Monday, 15 July 2013

Oxford's cosmological time travellers

“It’s all around us. It’s hitting us now; an afterglow of the big bang” Oxford cosmologist Jo Dunkley enthrals her audience in this Voices from Oxford video, 'measuring the universe'. We are bathed in light; not in this case light from the sun or from the stars, not light from the galaxies, not light as we know it best, but light created at the very origin of the universe, the so-called ‘cosmic microwave background’; light generated by the big bang at the beginning of the known universe some 14 billion years ago.

Jo Dunkley and her team look back in time, far back, almost to the origin of the universe itself; as close, in fact, as 400,000 years. It is almost as if you could touch it. Or at least you can see its remnants. “It is a snapshot of the universe when it was just 400,000 years old” She explains as it appears on the screen. But it isn’t a warm glow, it’s a cold light, -270 degrees, the “seeds of cosmic structures; tiny ripples in the early universe that would go on to form the galaxies we see today.”

Jo Dunkley and her team are the closest we can get to time-travellers. But their time machines are not the stuff of science fiction, but powerful telescopes in space, in this case Planck, the European Space satellite, looking deep and deeper into space, beyond the galaxies we see, to older galaxies and further, deeper to the period just after the big bang, the period referred to as the inflation.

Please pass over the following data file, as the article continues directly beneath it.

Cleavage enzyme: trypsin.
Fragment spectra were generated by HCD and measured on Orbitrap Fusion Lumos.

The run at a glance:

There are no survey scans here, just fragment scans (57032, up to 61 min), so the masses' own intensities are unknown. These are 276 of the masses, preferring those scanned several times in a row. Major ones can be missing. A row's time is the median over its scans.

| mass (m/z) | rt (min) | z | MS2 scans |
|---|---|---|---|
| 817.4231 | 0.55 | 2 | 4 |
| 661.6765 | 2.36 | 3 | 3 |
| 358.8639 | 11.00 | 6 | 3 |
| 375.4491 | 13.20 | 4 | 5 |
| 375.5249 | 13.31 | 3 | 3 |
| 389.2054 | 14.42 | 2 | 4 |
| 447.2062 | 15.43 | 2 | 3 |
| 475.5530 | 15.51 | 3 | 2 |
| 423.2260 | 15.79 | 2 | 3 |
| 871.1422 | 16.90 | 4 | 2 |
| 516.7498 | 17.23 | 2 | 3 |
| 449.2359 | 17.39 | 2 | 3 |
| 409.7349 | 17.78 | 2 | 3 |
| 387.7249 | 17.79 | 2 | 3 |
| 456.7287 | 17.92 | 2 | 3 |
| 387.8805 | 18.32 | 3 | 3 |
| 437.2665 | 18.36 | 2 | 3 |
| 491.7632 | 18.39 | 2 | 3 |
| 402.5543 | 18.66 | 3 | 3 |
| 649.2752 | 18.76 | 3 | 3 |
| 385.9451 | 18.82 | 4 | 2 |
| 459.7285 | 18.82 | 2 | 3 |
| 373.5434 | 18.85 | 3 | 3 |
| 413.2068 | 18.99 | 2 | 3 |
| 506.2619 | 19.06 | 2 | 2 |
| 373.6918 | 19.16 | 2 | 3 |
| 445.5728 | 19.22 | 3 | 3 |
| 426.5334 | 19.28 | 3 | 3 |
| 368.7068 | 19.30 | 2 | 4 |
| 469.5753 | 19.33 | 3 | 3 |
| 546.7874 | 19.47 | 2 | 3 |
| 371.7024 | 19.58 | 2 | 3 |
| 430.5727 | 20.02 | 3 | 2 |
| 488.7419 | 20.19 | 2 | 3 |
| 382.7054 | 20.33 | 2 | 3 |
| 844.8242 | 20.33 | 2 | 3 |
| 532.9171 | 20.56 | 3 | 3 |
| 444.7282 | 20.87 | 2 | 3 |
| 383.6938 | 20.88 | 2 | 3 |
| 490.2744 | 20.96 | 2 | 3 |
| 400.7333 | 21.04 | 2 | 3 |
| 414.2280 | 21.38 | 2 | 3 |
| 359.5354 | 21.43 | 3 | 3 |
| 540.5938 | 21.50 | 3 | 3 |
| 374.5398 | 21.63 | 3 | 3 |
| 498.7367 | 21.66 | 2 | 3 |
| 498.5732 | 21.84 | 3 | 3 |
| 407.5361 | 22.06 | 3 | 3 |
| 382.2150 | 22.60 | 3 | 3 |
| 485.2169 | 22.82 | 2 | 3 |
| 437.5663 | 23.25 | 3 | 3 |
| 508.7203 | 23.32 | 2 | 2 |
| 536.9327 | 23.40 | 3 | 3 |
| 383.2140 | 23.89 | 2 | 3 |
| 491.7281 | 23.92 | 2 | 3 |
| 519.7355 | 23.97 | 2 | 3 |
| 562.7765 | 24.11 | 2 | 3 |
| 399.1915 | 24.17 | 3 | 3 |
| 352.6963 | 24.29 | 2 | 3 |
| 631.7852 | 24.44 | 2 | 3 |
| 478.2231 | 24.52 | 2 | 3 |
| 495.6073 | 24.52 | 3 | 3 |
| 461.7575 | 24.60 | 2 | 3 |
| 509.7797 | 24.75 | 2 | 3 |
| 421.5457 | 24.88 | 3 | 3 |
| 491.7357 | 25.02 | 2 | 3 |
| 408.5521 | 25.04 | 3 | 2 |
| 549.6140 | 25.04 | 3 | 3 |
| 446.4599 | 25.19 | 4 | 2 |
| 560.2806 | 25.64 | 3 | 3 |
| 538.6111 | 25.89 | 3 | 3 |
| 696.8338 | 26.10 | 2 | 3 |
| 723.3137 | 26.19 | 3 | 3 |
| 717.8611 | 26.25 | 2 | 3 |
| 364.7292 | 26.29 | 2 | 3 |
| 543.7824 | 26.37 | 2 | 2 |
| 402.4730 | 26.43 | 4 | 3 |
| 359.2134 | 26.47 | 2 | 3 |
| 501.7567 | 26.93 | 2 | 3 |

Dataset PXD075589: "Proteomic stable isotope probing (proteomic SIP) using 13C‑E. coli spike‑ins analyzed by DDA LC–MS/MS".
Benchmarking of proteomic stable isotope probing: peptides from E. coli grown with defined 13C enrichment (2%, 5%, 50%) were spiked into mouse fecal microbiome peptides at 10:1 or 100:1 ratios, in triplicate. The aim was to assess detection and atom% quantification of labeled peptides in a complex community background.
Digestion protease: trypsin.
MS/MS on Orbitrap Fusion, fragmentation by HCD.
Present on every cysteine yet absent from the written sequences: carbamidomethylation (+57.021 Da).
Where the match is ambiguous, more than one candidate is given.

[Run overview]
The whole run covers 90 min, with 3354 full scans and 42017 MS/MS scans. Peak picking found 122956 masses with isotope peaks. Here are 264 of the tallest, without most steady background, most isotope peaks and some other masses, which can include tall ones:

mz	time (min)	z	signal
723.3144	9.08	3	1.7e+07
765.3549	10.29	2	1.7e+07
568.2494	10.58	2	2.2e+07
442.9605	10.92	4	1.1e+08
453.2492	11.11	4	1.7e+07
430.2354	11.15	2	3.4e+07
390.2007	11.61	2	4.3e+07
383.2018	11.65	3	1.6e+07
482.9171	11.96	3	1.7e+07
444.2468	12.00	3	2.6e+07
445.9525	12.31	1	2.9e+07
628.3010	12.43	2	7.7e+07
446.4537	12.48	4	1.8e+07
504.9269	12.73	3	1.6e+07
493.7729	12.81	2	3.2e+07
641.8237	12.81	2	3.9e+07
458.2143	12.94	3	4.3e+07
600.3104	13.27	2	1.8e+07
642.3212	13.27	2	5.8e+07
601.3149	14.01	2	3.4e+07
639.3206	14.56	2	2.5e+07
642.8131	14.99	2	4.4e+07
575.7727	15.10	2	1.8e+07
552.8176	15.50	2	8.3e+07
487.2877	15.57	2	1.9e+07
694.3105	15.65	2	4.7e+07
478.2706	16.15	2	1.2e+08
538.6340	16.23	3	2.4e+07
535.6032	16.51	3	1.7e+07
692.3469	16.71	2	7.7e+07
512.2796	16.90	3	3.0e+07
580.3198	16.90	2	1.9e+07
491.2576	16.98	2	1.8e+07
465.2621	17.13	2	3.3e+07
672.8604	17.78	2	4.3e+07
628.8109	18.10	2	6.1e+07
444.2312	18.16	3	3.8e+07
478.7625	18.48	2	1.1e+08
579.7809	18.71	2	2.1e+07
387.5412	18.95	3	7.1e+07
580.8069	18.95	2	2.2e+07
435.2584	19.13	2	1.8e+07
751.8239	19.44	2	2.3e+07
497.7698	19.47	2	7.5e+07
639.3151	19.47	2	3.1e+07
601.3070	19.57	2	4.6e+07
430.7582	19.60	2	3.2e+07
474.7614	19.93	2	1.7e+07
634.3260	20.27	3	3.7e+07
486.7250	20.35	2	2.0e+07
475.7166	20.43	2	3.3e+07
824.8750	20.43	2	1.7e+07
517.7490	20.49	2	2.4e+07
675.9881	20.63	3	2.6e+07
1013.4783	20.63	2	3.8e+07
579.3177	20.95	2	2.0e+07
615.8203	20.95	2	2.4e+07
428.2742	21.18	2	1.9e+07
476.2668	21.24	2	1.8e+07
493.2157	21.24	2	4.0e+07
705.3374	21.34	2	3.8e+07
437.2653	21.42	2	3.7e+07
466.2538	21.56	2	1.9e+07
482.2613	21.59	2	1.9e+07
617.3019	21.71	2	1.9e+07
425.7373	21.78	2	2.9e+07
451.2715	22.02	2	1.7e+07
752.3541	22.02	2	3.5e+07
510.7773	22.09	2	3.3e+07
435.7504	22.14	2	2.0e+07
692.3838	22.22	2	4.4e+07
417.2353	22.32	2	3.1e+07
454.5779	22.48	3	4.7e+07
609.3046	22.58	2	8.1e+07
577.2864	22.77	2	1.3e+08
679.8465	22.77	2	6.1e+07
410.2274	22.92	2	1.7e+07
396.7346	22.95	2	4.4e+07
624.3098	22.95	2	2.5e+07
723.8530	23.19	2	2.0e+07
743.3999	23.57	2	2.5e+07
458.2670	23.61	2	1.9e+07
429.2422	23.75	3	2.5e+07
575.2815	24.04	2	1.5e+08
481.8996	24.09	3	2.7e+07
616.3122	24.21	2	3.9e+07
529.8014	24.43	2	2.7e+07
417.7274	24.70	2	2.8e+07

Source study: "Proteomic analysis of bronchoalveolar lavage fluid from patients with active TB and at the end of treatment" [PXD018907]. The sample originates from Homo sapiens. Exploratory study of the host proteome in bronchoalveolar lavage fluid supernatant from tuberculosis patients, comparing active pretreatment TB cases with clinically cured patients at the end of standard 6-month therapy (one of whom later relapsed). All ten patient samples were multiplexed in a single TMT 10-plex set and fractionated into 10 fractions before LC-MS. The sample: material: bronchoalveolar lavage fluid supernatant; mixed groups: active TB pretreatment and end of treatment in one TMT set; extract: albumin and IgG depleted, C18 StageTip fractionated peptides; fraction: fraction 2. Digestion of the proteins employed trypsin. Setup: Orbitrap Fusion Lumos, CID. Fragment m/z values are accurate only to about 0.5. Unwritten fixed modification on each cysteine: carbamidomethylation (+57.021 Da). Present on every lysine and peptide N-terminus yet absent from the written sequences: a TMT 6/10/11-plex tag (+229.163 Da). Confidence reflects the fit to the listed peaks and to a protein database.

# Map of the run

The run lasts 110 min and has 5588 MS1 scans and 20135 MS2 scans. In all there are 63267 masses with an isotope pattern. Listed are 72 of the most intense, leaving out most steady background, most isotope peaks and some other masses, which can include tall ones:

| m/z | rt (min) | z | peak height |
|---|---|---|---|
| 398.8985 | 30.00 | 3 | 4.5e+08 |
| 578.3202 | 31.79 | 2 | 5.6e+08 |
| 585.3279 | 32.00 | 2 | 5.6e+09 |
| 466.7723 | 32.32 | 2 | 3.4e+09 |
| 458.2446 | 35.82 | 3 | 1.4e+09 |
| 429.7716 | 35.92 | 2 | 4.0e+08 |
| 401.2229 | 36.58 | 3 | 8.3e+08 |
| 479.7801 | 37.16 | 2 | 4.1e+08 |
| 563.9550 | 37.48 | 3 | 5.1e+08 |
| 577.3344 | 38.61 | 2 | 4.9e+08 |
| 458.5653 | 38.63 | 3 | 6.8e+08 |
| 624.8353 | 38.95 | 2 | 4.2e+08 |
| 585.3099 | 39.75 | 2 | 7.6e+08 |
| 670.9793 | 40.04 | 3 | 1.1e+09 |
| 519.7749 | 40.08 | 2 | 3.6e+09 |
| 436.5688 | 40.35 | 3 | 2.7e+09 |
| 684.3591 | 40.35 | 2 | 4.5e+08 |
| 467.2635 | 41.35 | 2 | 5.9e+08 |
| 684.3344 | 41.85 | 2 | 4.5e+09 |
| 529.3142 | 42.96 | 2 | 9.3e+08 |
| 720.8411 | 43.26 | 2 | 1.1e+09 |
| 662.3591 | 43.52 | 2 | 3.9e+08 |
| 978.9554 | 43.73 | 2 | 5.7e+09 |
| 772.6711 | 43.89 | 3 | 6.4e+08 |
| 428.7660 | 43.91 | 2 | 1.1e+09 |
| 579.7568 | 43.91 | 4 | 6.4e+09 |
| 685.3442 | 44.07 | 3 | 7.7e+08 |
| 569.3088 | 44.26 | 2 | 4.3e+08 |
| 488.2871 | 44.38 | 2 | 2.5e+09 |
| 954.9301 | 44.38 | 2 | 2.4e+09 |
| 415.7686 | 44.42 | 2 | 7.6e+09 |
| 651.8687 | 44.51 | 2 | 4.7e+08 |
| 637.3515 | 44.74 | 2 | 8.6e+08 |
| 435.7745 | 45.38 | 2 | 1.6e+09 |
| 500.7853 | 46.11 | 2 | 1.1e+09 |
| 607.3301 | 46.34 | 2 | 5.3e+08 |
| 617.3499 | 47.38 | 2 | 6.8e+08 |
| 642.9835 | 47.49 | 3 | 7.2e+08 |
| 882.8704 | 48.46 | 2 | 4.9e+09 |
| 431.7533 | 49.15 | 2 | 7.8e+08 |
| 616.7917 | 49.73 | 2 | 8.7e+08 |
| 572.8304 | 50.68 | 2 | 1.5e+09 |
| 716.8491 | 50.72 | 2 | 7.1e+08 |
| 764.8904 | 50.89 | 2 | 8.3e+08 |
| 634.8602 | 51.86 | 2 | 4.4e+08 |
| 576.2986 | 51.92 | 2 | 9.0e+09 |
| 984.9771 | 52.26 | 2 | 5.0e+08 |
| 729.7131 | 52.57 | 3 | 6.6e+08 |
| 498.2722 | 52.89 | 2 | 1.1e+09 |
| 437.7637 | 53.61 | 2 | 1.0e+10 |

The universe she explains was much tidier with just these tiny ripples. Things got much messier later on when galaxies formed and eventually life and humans. “We are much more difficult to model”. But we can measure the cosmic background radiation in terms of scale; how big are the ripples in temperature; or “how big are the blobs or bumpiness” and produce a model that fits it; a “cosmological fingerprint”. And from this it can tell us the geometry of the universe and its expansion rate as well as the initial conditions of the big bang.

What is new this year is that this modelling “tells us what was happening in the first few seconds of the universe, a period of ‘inflation’; a rapid expansion from smaller than the size of an atom to the size of the sun in the first trillionth of a trillionth of a second.” But she explains we also have a measure of the stuff our universe is made of. What we can see, the stars and the galaxies, is only 5% of the total. The rest is dark matter and dark energy which we “don’t yet understand”.

There is a lot of work yet to be done by Oxford’s intrepid time-travellers.

Ray Noble is News Editor for Voices from Oxford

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